Read our in-depth coverage of the higher education Green Paper

A second key assertion of the Green Paper – although this time implicit rather than explicit – is that teaching and research are somehow in opposition to each other. We spend time thinking about how our research can be world-class, but as a result we let our students down.

Yet this also is simply not true. Teaching and research are not in opposition to each other in UK universities. On the contrary, it is a core strength of our system that teaching in our best universities is research-led. Our best teachers are often our best researchers. And teaching that is uninformed by research is second-rate at best. This is one of the core reasons why our universities are beacons for top students and staff from around the world.

Why would the government be implying otherwise? There are two good reasons for this. First, the narrative of teaching and research being in opposition is one that many academics repeat, as it reflects their daily experience. Yet with sufficient planning, teaching and research can be made to dovetail, to the benefit of both students and academic staff.

But perhaps more important, one of the core messages of the Green Paper is not about teaching or research at all, but about the government’s determination to “open up” UK higher education to new (private) providers. These providers come in various shapes and sizes, but from BPP and the University of Law to the New College of the Humanities, what they all share is a focus on teaching, not research. Downplaying research, and suggesting an opposition between teaching and research, plays directly into the narrative peddled by these new providers, that excellent research is not necessary for excellent teaching. But it is.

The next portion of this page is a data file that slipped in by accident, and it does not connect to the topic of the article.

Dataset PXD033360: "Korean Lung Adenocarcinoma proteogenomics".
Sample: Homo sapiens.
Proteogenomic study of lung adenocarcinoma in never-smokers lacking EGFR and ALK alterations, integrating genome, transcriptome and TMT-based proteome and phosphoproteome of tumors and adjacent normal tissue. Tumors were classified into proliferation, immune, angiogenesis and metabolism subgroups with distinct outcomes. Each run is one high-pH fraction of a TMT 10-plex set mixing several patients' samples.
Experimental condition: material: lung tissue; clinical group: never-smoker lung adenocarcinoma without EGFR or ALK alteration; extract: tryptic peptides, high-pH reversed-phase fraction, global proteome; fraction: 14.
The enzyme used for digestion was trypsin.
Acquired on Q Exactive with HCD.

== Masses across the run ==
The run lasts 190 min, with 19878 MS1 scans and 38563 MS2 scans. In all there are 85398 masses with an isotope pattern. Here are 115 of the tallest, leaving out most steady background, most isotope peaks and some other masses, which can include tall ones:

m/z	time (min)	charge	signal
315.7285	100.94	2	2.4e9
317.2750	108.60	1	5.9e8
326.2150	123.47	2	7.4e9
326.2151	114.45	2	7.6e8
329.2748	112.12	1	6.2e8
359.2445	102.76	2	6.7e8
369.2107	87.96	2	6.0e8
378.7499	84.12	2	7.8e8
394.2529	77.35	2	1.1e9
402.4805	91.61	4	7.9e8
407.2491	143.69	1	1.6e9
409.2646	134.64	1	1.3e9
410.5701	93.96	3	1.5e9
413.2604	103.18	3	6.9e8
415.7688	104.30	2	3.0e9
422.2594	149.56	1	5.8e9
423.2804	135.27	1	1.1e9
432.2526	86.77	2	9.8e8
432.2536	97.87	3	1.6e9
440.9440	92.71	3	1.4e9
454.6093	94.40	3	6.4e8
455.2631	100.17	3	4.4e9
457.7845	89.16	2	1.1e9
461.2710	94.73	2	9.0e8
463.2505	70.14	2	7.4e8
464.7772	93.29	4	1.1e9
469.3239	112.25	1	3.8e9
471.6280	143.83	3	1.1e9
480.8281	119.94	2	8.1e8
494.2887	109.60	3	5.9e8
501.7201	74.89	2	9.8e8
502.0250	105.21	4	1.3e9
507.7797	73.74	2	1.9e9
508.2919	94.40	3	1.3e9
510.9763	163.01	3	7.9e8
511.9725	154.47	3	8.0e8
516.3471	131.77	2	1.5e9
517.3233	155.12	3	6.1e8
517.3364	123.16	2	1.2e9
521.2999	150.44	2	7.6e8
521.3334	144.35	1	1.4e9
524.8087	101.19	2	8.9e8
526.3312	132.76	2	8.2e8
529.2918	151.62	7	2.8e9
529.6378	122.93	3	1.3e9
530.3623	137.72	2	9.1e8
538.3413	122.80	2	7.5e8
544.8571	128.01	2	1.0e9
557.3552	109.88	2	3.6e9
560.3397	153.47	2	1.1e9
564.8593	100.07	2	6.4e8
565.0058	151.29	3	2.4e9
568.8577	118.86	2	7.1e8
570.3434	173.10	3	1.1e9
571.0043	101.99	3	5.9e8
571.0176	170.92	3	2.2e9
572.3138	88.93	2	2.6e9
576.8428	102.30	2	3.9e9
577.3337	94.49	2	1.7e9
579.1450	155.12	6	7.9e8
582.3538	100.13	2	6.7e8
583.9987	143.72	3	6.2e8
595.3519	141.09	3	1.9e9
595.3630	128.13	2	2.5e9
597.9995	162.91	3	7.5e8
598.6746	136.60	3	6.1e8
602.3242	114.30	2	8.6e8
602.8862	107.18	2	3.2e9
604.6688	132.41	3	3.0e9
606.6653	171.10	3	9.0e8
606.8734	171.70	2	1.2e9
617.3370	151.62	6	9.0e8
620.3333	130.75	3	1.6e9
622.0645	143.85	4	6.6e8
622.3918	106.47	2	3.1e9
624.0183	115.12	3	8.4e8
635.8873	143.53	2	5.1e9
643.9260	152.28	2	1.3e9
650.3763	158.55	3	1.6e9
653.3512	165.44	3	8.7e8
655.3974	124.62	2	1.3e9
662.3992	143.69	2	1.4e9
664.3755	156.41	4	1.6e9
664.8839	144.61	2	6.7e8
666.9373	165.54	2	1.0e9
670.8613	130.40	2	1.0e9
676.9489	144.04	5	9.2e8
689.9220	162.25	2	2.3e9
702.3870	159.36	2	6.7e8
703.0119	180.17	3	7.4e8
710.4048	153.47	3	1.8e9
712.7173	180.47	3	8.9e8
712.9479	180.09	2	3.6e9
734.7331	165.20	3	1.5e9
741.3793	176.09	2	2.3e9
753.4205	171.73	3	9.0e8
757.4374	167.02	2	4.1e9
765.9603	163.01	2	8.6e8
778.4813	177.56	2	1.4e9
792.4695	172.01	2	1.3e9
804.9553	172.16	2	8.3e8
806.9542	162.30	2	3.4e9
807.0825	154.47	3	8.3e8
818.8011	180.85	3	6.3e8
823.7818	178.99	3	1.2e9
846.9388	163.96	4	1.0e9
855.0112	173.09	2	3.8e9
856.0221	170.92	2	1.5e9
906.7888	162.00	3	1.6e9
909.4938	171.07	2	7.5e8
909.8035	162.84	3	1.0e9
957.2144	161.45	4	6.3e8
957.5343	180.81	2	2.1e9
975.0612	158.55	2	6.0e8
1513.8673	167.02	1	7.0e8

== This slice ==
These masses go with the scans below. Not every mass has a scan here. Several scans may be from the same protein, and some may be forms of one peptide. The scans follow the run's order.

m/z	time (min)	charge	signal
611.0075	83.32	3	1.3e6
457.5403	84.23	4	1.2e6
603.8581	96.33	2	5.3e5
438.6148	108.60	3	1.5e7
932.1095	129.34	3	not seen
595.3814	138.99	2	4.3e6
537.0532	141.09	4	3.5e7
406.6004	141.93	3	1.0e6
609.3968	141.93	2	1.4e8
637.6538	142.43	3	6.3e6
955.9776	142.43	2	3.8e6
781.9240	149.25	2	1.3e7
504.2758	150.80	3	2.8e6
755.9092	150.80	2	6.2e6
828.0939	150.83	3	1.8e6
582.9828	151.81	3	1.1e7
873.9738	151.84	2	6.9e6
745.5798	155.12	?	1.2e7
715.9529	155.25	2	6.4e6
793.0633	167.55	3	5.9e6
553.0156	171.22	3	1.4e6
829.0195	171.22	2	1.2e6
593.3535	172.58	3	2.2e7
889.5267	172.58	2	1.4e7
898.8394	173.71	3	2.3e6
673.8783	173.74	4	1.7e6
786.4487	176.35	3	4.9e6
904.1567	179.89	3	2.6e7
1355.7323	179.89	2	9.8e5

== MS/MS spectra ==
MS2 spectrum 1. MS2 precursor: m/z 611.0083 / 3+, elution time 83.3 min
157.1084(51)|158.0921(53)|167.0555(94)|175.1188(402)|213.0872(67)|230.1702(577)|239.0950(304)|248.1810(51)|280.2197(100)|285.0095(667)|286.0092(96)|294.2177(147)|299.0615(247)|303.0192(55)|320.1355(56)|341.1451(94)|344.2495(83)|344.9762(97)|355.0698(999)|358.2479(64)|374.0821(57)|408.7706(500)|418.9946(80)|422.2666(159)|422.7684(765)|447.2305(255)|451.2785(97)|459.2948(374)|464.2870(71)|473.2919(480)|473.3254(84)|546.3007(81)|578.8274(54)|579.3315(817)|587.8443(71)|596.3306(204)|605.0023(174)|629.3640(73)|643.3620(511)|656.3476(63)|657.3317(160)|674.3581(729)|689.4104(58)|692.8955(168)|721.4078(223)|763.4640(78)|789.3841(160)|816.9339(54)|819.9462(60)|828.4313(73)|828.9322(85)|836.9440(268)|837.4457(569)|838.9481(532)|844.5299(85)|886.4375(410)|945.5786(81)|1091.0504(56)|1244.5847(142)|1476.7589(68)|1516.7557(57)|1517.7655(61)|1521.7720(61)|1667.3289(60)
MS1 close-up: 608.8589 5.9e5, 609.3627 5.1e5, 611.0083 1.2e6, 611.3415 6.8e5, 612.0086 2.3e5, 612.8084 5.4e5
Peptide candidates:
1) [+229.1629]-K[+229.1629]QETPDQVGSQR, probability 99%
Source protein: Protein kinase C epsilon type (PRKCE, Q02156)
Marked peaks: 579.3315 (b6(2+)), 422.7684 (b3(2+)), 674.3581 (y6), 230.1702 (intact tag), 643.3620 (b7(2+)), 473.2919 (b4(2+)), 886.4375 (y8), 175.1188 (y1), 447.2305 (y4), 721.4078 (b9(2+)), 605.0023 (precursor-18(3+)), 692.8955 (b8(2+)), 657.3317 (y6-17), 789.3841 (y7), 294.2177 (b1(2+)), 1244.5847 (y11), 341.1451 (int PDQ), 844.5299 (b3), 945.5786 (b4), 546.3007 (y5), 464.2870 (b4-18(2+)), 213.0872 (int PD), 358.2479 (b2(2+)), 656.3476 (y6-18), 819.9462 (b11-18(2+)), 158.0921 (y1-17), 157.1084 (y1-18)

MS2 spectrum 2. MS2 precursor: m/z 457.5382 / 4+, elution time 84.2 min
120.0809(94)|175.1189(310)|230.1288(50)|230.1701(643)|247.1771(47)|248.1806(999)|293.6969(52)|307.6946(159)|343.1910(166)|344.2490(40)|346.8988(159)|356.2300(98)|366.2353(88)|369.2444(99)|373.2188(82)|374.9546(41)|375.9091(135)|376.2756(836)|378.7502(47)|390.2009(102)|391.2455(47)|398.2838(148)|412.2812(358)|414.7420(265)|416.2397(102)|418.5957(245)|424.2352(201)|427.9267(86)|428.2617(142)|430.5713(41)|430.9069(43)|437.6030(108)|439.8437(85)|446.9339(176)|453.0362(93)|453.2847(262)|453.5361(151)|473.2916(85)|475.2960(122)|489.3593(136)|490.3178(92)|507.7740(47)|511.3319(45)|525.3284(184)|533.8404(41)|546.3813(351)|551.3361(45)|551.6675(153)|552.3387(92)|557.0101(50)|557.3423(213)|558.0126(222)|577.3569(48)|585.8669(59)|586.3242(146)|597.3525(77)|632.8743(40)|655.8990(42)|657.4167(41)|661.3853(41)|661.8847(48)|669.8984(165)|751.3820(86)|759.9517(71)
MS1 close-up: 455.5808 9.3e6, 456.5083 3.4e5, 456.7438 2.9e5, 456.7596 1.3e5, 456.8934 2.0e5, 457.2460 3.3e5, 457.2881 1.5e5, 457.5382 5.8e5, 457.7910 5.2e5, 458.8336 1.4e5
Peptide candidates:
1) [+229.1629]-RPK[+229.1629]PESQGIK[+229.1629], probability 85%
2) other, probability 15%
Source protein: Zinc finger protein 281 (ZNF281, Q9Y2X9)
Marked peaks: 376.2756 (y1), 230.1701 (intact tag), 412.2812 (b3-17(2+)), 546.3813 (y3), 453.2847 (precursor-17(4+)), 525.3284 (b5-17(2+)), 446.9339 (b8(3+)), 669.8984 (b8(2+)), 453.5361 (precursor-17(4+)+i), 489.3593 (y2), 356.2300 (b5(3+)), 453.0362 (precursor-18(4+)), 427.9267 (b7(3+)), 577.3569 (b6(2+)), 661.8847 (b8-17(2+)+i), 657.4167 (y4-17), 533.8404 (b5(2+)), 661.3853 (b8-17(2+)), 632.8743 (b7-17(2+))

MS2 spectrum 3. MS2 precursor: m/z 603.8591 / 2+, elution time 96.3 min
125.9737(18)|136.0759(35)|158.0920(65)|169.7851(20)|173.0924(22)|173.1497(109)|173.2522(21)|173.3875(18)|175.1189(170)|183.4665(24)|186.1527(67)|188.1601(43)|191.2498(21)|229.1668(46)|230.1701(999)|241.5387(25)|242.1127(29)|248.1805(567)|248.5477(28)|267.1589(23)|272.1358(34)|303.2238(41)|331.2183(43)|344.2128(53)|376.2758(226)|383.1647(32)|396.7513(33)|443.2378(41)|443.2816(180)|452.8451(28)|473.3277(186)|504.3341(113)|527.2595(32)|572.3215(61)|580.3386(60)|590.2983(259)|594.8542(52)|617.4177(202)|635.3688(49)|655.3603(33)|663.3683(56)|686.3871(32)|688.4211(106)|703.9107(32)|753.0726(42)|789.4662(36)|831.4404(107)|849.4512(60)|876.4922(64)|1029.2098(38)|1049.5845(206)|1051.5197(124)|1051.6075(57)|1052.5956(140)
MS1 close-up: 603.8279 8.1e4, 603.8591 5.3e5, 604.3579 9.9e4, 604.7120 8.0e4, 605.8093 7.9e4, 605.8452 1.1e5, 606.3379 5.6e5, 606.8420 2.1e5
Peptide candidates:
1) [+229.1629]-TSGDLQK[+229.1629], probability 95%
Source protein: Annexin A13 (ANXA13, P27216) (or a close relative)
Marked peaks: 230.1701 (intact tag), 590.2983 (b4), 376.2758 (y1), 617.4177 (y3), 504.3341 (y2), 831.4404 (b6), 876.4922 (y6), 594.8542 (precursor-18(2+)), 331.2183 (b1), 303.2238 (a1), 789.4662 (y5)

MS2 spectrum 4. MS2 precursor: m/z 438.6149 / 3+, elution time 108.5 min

The third key assertion of the Green Paper is that the management of universities needs to be less bureaucratic. The REF, we are effectively told, has cost us too much: the TEF will not be the same. It will be more metric-driven, and perhaps the REF should be too.

This assertion is wonderfully ironic – the call for less bureaucracy in the management of universities is one that unites a government Green Paper that proposes an immediate increase in tuition fees in most institutions with a student movement that opposes fees altogether.